Sonic Youth to R.E.M. or The
Clash. To this pop-tart, his pro-

gramming preterences are more or
an outlook than anything: "Hey!
This is done by and for thinking
people," he said. Focusing on the
contrast between mass taste and
what's really happening in the

program to. Other stations pro-
gram to what's number one, and
what is number one? Roseanne?"
Instead of focusing on why
certain records could be played,
St. James said he looks at why
CIMX should play them. As op-
posed to simply playing the top-
40 hits on the charts, the host
said they also look at alternative
record stores, clubs and other cut-
ting-edge stations as well as pub-
lic opinion.
St. James said the views and
tastes of their public affects
CIMX's policy. Unlike other ra-
dio stations, "The Cutting Edge"
takes requests to heart. Using
computer technology, they track
the requests and play them on an
hourly basis. Every Sunday at 9
p.m., the station features the top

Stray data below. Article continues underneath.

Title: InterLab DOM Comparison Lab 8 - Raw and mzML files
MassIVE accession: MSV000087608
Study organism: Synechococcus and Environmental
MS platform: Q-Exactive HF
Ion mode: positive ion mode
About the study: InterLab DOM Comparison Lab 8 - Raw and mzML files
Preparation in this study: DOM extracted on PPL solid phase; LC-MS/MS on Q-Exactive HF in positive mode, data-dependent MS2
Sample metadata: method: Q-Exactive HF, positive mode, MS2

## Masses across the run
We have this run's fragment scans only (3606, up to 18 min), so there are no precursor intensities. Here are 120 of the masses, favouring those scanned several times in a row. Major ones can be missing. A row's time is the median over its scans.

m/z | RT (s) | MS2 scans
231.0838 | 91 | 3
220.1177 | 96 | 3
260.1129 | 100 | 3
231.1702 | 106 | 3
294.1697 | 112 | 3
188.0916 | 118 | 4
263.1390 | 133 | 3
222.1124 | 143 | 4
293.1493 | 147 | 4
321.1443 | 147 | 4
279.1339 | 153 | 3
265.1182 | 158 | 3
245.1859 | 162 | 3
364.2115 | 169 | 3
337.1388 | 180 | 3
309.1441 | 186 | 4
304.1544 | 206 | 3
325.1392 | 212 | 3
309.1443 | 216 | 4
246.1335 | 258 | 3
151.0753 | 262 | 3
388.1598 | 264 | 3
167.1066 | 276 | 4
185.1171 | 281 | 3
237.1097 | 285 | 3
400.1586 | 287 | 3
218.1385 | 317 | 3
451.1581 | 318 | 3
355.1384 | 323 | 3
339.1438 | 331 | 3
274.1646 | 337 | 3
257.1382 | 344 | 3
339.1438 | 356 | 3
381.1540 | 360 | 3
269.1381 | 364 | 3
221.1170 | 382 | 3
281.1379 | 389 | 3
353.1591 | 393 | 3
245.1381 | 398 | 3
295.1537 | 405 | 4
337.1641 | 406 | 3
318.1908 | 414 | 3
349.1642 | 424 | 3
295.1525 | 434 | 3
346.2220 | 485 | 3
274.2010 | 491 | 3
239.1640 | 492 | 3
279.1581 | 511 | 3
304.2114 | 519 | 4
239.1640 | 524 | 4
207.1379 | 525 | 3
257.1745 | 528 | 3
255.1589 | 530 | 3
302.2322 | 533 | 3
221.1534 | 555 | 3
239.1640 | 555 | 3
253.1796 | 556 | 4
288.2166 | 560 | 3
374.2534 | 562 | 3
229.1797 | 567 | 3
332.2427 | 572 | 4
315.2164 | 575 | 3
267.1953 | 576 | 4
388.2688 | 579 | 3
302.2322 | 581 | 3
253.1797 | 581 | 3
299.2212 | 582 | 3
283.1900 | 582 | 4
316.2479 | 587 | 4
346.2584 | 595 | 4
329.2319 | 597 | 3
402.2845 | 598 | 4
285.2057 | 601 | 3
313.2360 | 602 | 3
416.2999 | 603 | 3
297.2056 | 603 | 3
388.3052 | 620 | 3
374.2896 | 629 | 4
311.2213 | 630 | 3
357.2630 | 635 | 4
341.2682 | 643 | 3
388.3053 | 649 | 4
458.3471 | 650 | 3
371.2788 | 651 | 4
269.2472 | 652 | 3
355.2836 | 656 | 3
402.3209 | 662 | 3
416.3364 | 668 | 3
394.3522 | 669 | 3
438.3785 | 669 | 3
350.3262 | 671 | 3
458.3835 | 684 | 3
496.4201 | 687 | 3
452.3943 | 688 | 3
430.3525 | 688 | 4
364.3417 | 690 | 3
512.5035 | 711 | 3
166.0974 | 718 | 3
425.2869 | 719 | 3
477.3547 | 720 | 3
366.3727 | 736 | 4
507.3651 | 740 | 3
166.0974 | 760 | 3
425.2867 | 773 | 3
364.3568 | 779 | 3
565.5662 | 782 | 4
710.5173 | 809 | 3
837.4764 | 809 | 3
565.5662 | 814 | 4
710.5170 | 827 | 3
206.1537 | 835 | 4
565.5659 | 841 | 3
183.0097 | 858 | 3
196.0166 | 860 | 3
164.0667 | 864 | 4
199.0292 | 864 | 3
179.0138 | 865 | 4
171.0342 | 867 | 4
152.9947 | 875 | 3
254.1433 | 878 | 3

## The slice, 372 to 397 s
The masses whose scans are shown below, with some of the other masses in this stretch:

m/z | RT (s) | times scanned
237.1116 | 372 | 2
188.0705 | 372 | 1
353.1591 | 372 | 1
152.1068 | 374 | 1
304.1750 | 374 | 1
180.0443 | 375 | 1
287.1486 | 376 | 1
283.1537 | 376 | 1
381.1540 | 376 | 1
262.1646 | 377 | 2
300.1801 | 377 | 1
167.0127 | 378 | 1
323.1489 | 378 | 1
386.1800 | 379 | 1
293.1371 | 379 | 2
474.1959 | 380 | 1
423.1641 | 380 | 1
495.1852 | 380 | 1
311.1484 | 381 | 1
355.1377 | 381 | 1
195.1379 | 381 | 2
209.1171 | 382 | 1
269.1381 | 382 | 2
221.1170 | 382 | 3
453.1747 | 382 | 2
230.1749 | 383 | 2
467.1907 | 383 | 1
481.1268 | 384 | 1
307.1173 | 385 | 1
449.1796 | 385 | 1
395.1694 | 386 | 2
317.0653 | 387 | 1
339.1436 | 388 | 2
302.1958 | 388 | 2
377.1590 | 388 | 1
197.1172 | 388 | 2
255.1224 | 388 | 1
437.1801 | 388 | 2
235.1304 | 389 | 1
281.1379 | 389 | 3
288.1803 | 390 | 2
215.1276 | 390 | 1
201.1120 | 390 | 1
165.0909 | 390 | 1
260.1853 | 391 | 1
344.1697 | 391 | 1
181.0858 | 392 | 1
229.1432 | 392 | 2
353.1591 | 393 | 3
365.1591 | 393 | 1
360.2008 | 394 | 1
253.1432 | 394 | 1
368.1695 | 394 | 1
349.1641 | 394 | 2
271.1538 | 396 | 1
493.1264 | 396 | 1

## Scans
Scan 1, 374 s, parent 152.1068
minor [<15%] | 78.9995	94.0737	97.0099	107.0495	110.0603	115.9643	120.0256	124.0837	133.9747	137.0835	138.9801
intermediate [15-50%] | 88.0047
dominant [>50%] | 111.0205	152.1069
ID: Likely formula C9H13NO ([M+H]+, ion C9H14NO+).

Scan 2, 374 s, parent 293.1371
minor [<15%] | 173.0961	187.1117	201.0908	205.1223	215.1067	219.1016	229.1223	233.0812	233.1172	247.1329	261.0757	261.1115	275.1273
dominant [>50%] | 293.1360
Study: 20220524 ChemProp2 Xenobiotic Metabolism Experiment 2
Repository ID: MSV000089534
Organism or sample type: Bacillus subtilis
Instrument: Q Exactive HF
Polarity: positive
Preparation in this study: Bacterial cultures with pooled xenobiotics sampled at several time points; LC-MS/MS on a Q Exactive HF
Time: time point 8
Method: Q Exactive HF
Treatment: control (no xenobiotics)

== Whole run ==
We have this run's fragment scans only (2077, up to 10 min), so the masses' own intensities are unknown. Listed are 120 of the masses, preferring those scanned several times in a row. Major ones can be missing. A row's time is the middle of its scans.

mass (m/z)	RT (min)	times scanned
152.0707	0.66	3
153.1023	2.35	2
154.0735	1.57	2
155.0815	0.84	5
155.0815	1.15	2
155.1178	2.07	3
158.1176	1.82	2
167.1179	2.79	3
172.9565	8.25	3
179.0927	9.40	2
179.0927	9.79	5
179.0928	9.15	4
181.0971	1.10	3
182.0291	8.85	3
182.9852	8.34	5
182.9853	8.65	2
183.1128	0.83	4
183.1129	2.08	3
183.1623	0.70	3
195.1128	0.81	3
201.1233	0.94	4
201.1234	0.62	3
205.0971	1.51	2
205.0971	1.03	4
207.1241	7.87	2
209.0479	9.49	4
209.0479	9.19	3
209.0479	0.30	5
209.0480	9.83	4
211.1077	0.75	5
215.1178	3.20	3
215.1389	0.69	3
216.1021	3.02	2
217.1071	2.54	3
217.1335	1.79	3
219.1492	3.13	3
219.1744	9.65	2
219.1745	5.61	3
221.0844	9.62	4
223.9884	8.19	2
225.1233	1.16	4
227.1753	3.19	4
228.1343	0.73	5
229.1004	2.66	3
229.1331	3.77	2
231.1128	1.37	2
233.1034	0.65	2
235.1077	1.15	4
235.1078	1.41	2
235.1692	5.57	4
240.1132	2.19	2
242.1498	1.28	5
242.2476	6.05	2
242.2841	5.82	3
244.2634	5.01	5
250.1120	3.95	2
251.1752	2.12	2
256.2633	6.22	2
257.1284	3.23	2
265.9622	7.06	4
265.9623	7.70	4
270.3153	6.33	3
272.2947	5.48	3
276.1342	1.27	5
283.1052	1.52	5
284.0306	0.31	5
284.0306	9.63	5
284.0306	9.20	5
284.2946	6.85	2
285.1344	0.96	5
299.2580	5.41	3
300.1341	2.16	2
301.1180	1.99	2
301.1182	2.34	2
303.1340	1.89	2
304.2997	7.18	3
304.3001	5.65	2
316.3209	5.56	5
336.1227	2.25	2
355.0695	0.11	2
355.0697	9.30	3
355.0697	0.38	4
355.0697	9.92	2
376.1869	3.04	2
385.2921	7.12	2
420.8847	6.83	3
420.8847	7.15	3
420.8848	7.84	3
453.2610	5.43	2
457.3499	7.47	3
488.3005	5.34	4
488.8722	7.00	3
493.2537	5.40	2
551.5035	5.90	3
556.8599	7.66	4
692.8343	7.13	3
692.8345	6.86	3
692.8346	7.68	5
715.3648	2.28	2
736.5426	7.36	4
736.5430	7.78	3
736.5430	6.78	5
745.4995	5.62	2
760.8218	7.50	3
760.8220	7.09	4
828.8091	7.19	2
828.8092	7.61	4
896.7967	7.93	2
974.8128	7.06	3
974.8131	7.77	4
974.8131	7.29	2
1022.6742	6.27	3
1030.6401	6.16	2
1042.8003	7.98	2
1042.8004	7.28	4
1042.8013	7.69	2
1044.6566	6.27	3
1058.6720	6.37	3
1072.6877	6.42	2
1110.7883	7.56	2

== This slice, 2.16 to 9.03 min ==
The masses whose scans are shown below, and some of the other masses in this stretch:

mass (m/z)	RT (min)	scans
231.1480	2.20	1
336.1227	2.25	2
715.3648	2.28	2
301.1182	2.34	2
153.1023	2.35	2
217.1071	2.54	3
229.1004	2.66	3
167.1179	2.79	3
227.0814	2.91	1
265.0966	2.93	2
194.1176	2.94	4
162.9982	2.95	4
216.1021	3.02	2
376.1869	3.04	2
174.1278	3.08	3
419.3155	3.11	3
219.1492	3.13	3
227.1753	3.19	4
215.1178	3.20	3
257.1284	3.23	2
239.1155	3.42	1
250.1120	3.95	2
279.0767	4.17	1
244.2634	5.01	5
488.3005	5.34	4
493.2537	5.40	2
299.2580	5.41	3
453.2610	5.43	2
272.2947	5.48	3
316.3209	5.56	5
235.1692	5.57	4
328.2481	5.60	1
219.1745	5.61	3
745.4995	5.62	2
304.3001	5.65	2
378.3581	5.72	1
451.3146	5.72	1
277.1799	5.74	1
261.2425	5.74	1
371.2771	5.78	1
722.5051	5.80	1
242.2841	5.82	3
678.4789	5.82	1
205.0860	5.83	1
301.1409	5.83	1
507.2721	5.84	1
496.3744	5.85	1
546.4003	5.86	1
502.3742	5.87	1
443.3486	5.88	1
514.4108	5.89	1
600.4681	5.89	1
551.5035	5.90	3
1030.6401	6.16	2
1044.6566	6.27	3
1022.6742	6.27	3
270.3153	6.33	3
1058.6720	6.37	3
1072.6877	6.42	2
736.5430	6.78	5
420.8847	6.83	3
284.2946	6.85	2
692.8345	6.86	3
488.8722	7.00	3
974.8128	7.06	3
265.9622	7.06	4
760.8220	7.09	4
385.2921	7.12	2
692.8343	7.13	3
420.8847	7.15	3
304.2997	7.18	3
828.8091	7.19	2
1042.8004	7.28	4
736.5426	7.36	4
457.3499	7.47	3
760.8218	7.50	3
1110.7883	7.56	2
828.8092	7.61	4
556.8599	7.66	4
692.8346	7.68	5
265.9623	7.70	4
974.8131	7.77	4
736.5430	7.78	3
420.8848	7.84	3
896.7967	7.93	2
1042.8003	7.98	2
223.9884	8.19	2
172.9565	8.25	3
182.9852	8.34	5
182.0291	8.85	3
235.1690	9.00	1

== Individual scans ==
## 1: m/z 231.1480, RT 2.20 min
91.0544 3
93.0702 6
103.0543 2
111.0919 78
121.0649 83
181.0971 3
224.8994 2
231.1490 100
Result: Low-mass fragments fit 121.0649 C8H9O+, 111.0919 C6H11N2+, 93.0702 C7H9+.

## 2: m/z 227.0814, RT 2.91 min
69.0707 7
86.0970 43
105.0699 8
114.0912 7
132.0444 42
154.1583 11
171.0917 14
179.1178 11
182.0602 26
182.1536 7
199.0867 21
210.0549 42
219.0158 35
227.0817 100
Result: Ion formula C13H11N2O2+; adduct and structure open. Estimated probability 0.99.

request of the week.
Although focusing on alterna-
tive music, St. James admits they
play popular artists as well.
Suzanne Vega and INXS often
appear on the playlist. "I am not
here to educate, but to entertain,"
he said. "We don't necessarily
play really obscure music, but if
you want to play something, play
it."
This carefree, "no-bullshit"
approach to radio is meant to at-
tract intelligent listeners from the
Windsor and Detroit area as well
as Ann Arbor, Lansing and
Toledo. Along with eight or nine
other cutting edge stations
throughout the country, St.
James said, "We've realized that
the eighties actually happened."

Records
Continued from page 8
meconium/ lungs full of meconium/
heart full of meconium/ meconium/